How to Drive it in 6 Days at a Moderate Pace
So… you are thinking seriously about going after the Road Trip of a Lifetime… and maybe you are having anxiety issues thinking about all that could happen.
I’ve said this before: Yukon Do It!
When Kaye and I made our epic journey towing our 28-foot fifth wheel, we had our copy of Mileposts and our paper maps in the truck cab and referred to them constantly… and everything went just fine. We didn’t have any problems, going or coming.
But it would have been so much easier if we had had the piece I am writing for you right now — a daily guide that would connect the dots from Point A to Point B each day. Well here it is.
Before You Start.
First of all, make sure your vehicles are in good condition. Have a mechanic replace any worn belts or hoses and change the oil in your tow vehicle. Tires should be in like-new condition all the way around with a good spare on hand.
Take a supply of cash along with your credit cards which may or may not work at some road houses. There are ATM’s in a few spots along the way delivering Canadian currency, of course.
Get used to navigating without your cellphone. You are not likely to have service except in a few towns. Weak wifi can be found at a few RV parks so each night you can plot your map apps for the next day (GPS may work when wifi doesn’t).
Getting to Mile Zero
The official Alaska Highway begins at Dawson Creek in northern British Columbia. When we did it we had to drive 1,900 miles from Ventura, California and it took us 8 days. Just to get to the START of the Alcan. We stayed at Northern Lights RV Park on the hill west of the town of Dawson Creek.
Day 1: Dawson Creek to Fort Nelson. 282 miles.
Stock up on provisions before leaving Dawson Creek; you won’t find another good market for several days.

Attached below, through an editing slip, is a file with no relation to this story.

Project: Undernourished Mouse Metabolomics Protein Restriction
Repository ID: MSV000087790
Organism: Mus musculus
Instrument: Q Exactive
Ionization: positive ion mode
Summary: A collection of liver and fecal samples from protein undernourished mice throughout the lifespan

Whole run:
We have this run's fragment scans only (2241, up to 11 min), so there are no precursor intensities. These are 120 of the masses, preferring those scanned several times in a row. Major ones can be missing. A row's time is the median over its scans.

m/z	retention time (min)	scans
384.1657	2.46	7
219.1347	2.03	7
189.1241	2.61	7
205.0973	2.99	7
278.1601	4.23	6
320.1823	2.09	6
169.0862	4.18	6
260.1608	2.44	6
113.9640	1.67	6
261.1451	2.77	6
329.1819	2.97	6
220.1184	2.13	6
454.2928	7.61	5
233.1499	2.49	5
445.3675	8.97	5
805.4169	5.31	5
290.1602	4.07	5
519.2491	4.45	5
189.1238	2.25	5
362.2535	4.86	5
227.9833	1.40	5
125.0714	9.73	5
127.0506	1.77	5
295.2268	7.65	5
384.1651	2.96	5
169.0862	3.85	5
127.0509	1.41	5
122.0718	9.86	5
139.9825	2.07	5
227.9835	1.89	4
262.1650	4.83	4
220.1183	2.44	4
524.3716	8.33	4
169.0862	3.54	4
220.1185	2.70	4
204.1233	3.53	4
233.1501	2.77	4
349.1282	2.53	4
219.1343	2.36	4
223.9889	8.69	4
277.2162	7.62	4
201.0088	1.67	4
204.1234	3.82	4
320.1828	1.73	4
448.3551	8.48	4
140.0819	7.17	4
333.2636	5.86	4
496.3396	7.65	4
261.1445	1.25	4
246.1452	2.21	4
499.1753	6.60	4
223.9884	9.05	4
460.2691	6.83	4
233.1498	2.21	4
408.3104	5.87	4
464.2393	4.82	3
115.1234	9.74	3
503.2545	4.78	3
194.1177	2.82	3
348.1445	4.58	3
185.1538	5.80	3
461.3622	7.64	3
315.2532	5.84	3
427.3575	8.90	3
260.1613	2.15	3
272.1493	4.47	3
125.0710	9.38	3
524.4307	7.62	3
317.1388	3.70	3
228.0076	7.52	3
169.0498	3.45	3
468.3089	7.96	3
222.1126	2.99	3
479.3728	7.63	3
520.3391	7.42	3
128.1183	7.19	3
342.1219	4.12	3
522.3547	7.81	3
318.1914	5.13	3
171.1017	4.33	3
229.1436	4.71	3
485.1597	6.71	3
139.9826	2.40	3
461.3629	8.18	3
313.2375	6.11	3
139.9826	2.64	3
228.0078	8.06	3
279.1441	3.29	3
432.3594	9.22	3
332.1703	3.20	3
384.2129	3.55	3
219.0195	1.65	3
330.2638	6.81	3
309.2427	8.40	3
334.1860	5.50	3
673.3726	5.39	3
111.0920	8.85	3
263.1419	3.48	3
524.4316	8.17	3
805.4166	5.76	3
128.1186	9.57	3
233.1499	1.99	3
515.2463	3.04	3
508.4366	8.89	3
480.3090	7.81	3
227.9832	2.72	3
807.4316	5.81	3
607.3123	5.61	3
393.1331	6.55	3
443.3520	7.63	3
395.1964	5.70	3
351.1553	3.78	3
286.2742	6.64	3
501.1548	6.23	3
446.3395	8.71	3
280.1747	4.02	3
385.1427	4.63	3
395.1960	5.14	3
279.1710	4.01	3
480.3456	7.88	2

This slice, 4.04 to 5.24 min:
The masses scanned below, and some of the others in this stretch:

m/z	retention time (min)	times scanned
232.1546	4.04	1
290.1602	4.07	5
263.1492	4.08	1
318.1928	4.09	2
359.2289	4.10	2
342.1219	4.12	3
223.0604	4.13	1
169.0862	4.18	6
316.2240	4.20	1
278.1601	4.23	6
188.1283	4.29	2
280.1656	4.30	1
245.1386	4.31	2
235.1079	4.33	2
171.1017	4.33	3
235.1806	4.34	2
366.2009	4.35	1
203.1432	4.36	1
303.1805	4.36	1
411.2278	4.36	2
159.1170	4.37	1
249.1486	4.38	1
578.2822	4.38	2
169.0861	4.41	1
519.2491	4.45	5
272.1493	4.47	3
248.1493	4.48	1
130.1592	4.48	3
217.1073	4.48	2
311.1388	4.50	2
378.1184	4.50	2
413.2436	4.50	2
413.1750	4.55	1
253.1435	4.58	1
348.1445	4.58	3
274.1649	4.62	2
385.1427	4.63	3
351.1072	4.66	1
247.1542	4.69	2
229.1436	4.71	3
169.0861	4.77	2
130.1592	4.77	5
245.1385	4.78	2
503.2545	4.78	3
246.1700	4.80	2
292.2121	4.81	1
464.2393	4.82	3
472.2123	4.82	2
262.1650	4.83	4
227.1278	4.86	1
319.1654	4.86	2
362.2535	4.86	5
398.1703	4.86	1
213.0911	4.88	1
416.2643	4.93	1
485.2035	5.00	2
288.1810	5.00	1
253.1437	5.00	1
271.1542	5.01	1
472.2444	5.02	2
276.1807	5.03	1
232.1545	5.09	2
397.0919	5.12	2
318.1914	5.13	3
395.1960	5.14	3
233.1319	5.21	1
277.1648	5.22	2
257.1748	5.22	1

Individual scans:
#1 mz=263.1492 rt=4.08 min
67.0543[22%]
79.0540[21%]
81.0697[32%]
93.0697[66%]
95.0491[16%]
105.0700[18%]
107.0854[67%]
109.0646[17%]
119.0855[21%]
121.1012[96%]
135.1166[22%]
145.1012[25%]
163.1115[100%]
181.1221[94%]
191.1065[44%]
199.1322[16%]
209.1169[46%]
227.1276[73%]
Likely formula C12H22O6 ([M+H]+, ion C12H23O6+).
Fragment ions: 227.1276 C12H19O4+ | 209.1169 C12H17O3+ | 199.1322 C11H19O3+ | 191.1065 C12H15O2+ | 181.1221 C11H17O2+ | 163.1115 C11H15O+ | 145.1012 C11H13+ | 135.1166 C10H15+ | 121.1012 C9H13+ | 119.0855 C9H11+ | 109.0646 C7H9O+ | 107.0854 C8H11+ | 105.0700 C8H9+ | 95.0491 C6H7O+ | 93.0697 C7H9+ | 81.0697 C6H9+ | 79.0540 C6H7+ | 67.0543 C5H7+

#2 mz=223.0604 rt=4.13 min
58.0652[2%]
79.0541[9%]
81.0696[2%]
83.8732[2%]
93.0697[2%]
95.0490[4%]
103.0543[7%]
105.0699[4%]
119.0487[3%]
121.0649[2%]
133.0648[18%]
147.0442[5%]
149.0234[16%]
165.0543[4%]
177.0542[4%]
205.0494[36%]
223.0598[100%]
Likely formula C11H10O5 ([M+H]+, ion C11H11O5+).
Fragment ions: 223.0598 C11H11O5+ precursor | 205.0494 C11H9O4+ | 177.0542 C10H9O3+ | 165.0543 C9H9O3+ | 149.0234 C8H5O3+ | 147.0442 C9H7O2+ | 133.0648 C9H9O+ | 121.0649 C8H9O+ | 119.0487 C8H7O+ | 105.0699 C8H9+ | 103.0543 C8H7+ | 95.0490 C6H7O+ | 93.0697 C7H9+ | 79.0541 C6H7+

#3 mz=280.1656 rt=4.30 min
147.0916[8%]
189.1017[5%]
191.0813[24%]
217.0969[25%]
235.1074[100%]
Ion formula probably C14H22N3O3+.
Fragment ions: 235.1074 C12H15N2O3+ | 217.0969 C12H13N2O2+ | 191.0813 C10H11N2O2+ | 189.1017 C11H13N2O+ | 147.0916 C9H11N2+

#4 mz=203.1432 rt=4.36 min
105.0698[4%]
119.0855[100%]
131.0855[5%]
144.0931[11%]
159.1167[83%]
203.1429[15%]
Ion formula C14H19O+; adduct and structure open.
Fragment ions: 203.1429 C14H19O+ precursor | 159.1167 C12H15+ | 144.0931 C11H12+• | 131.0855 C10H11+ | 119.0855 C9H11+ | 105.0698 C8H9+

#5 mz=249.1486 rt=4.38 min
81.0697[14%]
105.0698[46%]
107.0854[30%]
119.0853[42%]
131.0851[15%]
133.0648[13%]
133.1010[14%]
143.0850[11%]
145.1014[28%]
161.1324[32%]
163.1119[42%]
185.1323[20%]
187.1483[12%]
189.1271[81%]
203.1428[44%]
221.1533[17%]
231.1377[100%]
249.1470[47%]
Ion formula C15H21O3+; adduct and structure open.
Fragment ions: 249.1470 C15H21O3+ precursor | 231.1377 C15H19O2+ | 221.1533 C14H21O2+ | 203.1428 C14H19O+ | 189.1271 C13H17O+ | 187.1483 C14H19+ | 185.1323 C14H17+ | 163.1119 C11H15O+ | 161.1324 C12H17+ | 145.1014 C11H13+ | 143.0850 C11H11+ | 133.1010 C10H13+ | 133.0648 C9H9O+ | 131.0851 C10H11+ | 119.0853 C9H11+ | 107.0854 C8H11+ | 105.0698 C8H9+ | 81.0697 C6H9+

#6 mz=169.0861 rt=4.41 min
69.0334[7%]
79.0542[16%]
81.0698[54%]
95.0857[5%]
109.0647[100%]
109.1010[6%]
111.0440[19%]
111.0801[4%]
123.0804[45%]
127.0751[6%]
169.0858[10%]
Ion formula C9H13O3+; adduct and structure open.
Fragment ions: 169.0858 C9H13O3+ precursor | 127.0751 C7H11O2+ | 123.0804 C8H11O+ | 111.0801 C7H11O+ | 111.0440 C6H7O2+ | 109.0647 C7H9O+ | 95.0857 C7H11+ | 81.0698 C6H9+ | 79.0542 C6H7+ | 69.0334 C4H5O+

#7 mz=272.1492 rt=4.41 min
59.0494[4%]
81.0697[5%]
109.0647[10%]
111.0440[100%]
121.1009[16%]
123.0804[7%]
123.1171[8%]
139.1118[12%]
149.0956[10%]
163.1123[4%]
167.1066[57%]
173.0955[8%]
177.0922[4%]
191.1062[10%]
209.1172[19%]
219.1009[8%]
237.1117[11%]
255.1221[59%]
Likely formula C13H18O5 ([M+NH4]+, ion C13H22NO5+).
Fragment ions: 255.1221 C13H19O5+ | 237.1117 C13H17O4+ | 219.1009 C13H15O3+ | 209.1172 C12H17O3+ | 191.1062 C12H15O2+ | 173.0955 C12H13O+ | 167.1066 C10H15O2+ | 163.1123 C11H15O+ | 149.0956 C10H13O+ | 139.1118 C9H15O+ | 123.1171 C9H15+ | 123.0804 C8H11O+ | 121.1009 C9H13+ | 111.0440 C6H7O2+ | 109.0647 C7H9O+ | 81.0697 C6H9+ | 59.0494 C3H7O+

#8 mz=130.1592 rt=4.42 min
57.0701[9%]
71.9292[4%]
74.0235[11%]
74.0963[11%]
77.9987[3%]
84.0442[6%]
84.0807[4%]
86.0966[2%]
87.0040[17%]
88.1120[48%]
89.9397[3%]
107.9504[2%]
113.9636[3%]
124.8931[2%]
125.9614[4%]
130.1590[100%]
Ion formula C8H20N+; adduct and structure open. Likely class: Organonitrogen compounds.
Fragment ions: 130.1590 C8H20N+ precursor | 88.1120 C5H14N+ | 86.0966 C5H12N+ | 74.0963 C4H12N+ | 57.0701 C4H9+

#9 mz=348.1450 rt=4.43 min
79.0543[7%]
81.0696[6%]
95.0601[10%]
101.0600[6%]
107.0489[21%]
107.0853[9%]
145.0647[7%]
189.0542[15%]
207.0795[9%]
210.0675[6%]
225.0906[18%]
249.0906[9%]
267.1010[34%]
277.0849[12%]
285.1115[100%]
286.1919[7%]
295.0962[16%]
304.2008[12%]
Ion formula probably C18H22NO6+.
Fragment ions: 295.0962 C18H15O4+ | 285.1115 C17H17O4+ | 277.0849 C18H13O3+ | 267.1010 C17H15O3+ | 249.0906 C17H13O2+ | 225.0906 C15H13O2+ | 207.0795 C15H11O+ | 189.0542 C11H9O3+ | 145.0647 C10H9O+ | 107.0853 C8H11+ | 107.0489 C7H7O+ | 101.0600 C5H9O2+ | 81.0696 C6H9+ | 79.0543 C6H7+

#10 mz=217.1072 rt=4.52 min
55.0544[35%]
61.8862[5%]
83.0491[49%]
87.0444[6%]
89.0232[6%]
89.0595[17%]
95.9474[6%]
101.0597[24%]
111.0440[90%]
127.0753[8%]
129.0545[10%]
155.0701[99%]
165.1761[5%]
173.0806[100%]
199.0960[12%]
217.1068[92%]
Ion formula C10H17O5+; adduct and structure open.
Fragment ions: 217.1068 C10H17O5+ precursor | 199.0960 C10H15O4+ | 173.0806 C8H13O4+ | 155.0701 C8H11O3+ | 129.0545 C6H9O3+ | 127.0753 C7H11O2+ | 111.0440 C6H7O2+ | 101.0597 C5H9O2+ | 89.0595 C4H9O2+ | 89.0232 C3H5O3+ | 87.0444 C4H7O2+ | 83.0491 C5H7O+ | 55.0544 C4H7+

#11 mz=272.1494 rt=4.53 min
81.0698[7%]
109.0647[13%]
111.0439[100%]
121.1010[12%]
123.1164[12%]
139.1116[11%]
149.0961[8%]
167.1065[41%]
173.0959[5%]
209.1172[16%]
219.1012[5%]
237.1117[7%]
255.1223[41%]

Fill the tank, then drive your first 101 miles to the Esso at Wonowon, BC. Fill up again.
Drive 181 miles over easy hills and through forests on wide open highway to Fort Nelson. We chose the Triple G RV park for our overnight. The power grid ends at Fort Nelson.
Day 2: Fort Nelson to Coal River (or Watson Lake) 225 (or 319) miles
Fill up the tank and head uphill from Fort Nelson. You will be topping a high pass a couple of hours in; remember to engine brake – downshift to second gear – on the downgrades to save your brakes. This section takes awhile if you are towing a heavy rig; your speed will be down to 35 MPH on winding mountain roads.
At 118 miles stop at Toad River for fuel… and lunch if you want.
Drive another 107 miles to Coal River Lodge, Muncho Lake BC, a lonely outpost in the wilderness. Basic services are available including diesel fuel and at the restaurant inside, their signature buffalo burger at a ridiculous price (everything north of Dawson Creek will be expensive). There is a bare bones campground with 20-amp electricity and a laundromat – all run from a generator onsite.
We found friendly owners and had a great time at Coal River, but not everybody will like the spartan accommodations that haven’t been upgraded since the place was built in the 1940’s. If it is not to your liking, fuel up and head for the Downtown RV Park at Watson Lake another 101 miles.
Day 3: Coal River to White Horse, Yukon Territory. 359 miles